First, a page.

Don Rubin published an article in 2002 on “The ethics of consulting for the tobacco industry.” Here’s the article, and here’s the abstract:
This article describes how and why I [Rubin] became involved in consulting for the tobacco industry. I briefly discuss the four relatively distinct statistical topics that were the primary focus of my work, all of which have been central to my published academic research for over three decades: missing data; causal inference; adjustment for covariates in observational studies; and meta-analysis. To me [Rubin], it is entirely appropriate to present the application of this academic work in a legal setting.
I respect what Don is saying here—I don’t think he’d do this sort of consulting without thinking it through. At the same time, I think there are a couple of complications not mentioned in his article.
1. Don writes, “When I was first contacted by a tobacco lawyer, I was very reluctant to consult for them, for the standard ‘politically correct’ reasons…” I think this is a bit glib. “Political correctness” refers to attempts to restrict speech or ideology that is deemed offensive. Tobacco companies, on the other hand, actually make cigarettes, which actually do give people cancer. Now, I’m not saying that it’s immoral to work for tobacco companies, or to supply cigarettes to people who want them, or even that it’s immoral to advertise cigarettes or whatever—but to dismiss this as “political correctness” minimizes the issues here, I think.
2. Later in the article, Don presents the ethical dilemma as whether to give testimony that is scientifically valid but supports cigarette companies. In his article, he makes a convincing case that, in his analysis, the facts did not support the claims made by the anti-tobacco lawsuits.
I would tend to accept Don’s reasoning that, once he has studied the issue, it is ethical for him to call the science as he sees it, even if that means he is supporting tobacco companies in a lawsuit. (If I had close personal experience with lung-cancer victims—or with tobacco farmers—this would probably affect my views on this, but that’s another story.) However, there’s another decision point that Don didn’t spend much time on, which is his decision to work on the problem at all.
Setting aside any questions about the morality of working on the tobacco case, there is still the “opportunity cost” argument: what would have Don done if he had not worked so hard for years on this problem? Perhaps he could have made further strides in the theory of statistical modeling and causal inference, or perhaps he could have been working on an application with direct benefit (for example, collaborating with psychologists or drug designers on improved therapies or treatments). Given his involvement in the case, it is appropriate that Don did his best job as a scientist, but this still raises the question of whether he should have been involved at all.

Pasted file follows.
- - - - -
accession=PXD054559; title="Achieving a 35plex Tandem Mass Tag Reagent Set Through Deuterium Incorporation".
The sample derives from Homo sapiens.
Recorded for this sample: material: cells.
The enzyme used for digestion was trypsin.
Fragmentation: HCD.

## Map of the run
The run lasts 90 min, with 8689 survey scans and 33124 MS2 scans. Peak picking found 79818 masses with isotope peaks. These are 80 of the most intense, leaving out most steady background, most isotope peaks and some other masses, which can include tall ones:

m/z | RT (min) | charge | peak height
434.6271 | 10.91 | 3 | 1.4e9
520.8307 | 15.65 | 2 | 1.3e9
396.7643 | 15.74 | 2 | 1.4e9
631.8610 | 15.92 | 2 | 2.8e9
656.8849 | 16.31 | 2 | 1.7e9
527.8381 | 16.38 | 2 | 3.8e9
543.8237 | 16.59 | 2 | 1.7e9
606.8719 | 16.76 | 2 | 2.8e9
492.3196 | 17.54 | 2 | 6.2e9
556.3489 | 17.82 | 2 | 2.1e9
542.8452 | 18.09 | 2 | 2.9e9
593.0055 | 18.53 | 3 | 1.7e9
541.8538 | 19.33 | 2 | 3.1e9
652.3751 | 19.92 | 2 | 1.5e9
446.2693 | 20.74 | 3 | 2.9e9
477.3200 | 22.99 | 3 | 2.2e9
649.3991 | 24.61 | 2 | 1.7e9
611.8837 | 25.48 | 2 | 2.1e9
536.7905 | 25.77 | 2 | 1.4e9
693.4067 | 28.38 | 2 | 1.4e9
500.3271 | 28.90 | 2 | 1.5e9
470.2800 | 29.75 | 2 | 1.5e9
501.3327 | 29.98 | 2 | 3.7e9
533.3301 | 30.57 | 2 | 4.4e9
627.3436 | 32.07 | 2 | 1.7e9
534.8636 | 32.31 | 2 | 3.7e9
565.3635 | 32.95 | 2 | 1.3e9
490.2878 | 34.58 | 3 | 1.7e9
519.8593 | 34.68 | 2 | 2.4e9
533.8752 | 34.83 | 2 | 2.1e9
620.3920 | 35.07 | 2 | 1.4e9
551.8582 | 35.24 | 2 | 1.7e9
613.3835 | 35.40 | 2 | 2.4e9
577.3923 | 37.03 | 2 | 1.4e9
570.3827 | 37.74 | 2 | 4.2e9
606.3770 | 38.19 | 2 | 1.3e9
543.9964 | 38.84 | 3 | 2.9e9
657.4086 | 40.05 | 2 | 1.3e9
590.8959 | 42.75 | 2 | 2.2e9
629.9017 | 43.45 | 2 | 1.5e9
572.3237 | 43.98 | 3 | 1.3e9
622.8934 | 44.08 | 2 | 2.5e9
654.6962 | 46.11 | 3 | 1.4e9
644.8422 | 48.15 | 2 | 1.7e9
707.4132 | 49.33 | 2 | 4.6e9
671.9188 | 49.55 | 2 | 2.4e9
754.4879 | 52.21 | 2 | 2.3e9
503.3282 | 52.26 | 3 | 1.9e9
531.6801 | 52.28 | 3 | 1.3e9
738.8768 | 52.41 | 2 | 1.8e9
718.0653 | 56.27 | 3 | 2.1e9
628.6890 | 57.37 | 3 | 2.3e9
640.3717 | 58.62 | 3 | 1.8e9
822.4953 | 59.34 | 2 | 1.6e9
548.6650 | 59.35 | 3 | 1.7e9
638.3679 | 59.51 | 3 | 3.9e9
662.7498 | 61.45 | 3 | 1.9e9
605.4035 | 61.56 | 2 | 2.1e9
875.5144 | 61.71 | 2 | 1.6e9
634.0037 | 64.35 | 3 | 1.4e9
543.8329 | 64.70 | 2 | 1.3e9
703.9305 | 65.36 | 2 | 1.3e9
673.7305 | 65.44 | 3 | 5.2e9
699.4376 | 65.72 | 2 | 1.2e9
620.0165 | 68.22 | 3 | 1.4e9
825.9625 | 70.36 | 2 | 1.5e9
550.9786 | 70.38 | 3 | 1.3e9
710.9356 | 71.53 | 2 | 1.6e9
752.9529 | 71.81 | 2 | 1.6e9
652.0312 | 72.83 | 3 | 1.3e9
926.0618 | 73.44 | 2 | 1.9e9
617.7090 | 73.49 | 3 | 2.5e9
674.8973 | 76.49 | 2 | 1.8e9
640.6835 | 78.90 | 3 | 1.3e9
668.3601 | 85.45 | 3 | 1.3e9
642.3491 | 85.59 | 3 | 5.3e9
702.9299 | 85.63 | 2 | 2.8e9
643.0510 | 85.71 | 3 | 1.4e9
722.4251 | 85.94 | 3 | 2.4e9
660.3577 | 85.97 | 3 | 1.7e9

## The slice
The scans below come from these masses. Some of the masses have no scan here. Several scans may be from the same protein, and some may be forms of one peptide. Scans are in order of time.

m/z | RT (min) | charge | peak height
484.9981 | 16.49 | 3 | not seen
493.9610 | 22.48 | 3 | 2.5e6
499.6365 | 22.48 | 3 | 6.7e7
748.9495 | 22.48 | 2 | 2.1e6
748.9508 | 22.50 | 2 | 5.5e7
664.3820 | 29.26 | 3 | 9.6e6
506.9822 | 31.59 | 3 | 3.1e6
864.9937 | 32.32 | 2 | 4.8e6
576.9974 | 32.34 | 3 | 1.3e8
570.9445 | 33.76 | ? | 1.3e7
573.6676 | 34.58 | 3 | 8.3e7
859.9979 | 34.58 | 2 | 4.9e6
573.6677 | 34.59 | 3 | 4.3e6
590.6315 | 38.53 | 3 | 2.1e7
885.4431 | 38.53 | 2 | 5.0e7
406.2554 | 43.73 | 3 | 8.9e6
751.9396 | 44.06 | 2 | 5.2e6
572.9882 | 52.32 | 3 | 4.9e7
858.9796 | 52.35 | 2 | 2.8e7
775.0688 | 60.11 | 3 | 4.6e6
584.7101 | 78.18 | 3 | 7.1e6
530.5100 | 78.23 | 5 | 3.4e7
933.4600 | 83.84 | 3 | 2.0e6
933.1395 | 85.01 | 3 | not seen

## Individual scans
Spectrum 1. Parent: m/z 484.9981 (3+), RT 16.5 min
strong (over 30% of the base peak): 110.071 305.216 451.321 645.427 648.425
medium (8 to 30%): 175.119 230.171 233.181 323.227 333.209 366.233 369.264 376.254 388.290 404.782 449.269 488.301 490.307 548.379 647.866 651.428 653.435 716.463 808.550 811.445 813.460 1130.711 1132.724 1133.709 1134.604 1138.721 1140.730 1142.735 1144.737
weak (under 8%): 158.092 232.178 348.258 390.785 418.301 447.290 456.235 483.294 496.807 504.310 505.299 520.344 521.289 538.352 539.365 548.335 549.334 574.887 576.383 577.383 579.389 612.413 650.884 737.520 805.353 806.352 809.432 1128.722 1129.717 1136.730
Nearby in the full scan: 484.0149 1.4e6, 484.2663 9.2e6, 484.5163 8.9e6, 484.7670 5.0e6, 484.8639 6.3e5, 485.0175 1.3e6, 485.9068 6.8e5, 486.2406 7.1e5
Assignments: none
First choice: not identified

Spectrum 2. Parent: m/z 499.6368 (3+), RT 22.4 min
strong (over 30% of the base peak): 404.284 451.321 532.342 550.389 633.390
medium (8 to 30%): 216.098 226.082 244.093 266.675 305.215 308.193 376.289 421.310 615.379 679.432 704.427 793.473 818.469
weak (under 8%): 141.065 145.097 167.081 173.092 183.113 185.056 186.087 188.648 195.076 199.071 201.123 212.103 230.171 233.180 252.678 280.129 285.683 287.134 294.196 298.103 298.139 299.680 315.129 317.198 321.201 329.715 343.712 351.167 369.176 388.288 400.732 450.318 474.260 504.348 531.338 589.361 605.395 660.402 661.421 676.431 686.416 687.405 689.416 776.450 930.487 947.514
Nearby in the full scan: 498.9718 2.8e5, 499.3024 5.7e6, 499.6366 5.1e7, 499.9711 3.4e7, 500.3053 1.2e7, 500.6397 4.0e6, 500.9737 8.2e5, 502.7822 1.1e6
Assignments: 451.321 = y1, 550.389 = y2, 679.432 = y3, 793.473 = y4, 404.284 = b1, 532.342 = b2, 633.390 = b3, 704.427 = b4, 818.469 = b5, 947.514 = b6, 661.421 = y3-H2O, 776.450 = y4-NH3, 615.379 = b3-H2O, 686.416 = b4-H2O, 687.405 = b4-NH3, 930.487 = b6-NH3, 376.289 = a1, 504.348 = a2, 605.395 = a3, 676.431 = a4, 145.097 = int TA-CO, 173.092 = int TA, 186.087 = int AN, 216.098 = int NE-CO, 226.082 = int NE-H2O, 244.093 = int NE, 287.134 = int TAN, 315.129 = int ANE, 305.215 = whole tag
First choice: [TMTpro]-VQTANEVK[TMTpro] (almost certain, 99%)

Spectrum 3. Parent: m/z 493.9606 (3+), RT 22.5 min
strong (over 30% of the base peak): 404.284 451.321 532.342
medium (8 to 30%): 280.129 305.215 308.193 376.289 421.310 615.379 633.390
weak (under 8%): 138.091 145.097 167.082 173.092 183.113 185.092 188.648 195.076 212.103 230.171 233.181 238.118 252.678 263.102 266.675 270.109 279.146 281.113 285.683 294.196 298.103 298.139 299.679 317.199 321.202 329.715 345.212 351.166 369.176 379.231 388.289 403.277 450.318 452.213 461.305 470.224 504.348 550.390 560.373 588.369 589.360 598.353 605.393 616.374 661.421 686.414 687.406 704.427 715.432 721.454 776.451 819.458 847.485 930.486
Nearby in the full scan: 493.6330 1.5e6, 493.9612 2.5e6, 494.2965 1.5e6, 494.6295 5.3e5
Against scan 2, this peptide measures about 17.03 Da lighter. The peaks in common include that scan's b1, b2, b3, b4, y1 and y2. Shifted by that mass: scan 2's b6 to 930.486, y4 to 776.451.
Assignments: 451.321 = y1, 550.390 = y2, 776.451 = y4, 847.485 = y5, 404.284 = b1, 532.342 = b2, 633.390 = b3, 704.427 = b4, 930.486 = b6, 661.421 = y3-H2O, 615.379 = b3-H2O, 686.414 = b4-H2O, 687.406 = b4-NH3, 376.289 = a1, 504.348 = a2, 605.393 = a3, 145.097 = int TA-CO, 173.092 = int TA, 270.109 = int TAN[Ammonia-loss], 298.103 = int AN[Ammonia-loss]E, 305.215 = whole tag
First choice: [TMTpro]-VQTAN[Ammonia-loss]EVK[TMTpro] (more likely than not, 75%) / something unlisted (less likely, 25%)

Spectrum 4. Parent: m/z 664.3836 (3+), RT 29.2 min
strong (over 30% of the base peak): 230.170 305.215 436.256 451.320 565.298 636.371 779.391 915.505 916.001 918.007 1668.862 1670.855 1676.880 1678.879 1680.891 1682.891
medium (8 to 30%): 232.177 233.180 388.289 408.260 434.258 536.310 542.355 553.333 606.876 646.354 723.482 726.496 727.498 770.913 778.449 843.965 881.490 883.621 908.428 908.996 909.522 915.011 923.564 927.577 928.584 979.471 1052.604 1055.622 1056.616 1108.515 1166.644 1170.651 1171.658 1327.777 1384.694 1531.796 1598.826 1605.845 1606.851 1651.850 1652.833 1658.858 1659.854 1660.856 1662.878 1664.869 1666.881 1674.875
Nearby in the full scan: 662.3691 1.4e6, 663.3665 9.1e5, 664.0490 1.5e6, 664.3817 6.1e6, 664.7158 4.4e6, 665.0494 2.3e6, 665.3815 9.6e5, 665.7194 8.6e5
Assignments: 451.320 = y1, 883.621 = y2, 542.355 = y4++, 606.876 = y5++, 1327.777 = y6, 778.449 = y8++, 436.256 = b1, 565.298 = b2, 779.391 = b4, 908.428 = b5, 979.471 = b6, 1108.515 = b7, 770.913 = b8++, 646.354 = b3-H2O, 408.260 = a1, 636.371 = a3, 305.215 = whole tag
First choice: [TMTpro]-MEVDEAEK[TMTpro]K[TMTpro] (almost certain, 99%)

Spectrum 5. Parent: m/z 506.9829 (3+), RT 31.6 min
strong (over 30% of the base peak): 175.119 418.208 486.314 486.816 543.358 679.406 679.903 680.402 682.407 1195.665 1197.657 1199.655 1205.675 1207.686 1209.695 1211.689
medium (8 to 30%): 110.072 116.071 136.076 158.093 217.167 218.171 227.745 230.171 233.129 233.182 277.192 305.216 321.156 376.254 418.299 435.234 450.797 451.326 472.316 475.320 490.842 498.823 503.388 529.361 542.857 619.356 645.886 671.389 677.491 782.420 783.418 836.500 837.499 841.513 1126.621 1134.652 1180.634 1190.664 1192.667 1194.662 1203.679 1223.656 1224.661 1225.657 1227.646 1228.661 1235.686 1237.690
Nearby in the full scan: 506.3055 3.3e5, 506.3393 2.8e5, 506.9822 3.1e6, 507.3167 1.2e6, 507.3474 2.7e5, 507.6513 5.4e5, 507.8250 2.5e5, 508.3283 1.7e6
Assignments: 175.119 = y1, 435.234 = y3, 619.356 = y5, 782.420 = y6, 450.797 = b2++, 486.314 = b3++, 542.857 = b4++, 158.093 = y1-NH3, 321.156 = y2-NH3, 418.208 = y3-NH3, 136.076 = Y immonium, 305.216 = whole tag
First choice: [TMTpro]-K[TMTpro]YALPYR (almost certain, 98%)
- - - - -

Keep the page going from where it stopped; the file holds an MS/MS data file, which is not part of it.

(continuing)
Just to be clear: I don’t think that Don was immoral in working on this problem. In one of his books, Bill James said, “I’m not a public utlity” or something like that, and, similarly, Don should have the freedom to work on problems as he sees fit. I am not at all criticizing his ethical choices. I’m just commenting on his published article on the ethical choices. My impression from talking with Don is that he did make some progress on causal inference in the context of the tobacco study, and that one reason he worked on the topic is that it gave him the opportunity to think seriously about these problems. As I once noted, the most advanced statistical methods are often used in low-stakes problems and so it is good to see some of the most modern methods of causal inference used in this high-stakes dispute.
In any case, this article would be a great discussion-starter for a course on statistics in public health or social science. Ethical discussions in statistics can get into ruts (for example, questions of the morality of randomized clinical trials), and this article looks at a slightly different ethical dilemma that can face statisticians.
I’m curious what Chad would think of Rubin’s article. (Here’s my earlier discussion of Chad’s work on ethics and statistics.)